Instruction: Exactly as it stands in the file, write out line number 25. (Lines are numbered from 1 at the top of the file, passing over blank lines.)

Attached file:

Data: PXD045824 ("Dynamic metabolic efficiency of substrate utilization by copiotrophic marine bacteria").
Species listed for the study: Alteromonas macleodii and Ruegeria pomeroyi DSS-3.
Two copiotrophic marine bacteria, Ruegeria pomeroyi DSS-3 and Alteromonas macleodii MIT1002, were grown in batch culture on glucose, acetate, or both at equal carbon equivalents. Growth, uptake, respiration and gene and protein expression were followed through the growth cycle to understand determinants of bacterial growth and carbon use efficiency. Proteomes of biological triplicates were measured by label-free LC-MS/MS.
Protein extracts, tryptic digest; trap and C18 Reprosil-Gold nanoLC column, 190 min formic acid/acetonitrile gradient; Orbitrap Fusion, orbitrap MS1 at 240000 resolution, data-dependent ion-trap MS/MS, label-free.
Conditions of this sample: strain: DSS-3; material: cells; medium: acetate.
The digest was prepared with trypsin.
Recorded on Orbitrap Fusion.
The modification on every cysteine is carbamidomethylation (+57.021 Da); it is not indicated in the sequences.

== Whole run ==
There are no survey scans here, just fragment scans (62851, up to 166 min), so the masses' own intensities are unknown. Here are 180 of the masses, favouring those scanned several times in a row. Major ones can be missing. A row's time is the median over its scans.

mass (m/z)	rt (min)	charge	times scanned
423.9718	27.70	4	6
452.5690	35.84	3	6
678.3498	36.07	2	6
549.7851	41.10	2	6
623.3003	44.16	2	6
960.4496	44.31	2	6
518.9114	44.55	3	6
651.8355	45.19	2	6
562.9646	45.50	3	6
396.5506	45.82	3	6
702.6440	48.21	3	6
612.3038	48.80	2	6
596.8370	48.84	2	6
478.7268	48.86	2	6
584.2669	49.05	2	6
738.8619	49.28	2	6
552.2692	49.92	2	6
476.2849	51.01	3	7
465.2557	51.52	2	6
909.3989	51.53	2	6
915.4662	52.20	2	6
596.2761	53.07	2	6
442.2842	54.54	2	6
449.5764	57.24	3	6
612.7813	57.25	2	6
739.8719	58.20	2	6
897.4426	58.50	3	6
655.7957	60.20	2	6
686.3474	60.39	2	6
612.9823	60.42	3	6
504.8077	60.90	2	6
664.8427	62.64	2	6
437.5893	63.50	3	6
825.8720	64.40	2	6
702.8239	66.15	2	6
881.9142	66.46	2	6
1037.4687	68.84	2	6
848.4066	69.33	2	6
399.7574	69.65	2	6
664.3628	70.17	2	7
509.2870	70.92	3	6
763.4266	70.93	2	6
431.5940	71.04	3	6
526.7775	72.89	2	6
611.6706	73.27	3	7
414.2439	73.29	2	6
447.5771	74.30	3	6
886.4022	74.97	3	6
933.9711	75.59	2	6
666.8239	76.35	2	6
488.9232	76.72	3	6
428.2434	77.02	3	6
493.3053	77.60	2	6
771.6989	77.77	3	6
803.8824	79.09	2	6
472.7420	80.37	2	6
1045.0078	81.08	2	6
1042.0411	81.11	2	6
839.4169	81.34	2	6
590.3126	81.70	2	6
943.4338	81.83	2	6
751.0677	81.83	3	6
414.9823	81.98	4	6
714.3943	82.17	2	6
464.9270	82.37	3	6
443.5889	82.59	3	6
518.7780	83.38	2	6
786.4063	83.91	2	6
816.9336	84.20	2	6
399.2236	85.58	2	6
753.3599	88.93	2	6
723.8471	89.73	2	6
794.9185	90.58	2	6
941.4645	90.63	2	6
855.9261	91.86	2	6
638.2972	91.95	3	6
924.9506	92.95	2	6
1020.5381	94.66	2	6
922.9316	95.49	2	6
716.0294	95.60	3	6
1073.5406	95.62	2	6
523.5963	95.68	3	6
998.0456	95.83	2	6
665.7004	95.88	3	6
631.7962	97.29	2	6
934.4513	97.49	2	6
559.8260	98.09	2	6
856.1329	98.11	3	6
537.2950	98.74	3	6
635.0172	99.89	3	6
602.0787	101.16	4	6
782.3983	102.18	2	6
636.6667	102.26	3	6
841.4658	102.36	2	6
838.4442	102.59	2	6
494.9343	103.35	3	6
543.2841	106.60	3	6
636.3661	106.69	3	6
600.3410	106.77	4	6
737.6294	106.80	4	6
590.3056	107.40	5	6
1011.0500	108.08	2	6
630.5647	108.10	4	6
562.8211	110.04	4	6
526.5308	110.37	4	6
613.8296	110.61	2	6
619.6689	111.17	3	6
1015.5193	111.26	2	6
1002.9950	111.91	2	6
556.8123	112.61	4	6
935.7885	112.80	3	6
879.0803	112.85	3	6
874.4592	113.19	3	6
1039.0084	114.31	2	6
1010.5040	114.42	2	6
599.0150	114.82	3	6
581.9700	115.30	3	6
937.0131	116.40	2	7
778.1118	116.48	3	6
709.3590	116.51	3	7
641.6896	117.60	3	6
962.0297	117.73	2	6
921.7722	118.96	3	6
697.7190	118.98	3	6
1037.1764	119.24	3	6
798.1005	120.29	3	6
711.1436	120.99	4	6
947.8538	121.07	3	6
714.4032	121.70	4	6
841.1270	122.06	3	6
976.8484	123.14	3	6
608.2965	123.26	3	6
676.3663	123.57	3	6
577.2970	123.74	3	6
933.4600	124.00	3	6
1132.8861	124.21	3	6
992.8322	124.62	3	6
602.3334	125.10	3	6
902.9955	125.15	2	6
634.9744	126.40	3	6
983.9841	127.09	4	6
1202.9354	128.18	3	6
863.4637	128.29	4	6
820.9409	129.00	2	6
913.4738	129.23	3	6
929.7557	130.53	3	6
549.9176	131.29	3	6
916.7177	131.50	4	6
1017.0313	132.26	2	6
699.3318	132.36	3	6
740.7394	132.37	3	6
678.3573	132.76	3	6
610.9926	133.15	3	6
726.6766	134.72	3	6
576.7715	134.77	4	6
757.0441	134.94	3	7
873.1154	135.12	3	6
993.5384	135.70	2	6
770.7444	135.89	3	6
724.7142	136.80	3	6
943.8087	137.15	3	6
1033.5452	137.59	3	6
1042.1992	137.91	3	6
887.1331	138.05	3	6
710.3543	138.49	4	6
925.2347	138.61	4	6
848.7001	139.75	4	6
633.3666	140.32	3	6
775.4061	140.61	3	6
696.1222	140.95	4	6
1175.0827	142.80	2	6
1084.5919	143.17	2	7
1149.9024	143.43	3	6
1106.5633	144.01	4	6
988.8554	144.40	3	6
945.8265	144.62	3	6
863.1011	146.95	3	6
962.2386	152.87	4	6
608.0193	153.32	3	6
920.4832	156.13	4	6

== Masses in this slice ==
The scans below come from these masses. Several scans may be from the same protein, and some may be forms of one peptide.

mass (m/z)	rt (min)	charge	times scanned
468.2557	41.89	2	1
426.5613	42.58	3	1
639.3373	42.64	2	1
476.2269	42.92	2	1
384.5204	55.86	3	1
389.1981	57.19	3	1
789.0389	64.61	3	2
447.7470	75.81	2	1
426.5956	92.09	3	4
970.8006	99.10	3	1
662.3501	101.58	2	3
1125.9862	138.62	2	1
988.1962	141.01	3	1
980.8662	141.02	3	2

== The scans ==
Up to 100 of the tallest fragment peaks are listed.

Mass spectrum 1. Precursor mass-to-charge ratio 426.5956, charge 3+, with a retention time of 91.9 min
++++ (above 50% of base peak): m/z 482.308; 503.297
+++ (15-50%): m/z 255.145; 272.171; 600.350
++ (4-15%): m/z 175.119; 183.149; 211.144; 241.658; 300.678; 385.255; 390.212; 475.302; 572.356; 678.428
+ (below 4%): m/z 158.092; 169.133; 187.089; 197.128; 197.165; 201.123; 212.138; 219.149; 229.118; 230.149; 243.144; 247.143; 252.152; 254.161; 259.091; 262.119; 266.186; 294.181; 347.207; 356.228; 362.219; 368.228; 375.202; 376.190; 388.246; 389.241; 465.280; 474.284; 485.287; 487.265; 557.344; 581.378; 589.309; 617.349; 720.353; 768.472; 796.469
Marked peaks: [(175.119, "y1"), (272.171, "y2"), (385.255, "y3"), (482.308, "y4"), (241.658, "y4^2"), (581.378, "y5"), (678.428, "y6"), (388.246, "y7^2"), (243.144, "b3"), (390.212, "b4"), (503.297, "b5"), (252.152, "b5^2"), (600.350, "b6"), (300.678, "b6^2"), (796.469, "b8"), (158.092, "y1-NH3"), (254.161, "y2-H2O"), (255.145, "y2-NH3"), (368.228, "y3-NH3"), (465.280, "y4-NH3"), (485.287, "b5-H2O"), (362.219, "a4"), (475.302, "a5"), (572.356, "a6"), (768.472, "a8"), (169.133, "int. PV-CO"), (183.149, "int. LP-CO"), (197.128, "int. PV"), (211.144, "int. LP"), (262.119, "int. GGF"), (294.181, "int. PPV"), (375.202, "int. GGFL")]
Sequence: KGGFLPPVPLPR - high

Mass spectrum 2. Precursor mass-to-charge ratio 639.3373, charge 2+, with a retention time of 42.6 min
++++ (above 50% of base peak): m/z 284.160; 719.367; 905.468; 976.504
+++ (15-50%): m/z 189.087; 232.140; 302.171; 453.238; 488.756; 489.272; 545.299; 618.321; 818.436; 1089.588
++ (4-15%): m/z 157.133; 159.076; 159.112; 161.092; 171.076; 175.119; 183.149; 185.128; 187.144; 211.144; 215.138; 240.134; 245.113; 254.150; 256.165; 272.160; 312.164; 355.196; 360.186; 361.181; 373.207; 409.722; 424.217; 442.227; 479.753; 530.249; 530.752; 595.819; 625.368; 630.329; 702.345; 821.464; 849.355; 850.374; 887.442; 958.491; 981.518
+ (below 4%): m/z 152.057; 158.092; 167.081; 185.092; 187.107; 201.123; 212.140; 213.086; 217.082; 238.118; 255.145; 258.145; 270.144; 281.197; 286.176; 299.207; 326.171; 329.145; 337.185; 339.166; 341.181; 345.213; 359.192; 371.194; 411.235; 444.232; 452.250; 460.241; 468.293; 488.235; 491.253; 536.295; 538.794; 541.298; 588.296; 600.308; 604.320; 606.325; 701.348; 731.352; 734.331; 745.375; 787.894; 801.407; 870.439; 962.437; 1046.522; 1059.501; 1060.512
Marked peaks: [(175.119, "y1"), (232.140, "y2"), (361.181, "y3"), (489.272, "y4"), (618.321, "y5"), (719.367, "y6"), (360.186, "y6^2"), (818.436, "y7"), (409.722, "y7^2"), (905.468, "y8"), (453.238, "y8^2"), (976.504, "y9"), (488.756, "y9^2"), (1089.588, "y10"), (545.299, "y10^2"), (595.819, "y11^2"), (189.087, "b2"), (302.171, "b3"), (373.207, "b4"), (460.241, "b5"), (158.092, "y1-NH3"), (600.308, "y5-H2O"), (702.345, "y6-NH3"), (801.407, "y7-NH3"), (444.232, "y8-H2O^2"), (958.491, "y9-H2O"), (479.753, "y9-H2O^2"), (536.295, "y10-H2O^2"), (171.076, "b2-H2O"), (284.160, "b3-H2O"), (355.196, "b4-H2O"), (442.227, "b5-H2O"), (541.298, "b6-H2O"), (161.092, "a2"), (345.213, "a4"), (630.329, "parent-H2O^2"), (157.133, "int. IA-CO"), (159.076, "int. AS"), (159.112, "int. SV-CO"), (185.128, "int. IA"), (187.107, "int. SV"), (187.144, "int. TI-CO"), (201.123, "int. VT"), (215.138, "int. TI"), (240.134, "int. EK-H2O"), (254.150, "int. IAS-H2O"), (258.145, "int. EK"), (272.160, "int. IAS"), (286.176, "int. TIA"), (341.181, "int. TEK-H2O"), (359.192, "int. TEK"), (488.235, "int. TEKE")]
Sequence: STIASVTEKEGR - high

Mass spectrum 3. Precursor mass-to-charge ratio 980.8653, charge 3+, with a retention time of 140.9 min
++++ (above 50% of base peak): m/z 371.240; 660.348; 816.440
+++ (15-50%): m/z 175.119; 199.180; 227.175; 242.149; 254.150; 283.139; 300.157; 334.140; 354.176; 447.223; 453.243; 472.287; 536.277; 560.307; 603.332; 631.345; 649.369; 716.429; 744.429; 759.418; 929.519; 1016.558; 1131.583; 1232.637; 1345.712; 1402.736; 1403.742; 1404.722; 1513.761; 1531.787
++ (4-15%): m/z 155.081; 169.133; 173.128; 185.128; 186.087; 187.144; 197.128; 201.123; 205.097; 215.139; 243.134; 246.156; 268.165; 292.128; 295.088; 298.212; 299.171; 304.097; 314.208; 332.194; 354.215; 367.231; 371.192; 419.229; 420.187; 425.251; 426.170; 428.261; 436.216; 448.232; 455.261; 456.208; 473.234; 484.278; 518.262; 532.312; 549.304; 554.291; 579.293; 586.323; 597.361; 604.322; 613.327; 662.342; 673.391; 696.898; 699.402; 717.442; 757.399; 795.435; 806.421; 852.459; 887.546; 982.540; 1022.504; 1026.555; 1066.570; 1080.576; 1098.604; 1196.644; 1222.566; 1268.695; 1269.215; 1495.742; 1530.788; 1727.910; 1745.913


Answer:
478.7268	48.86	2	6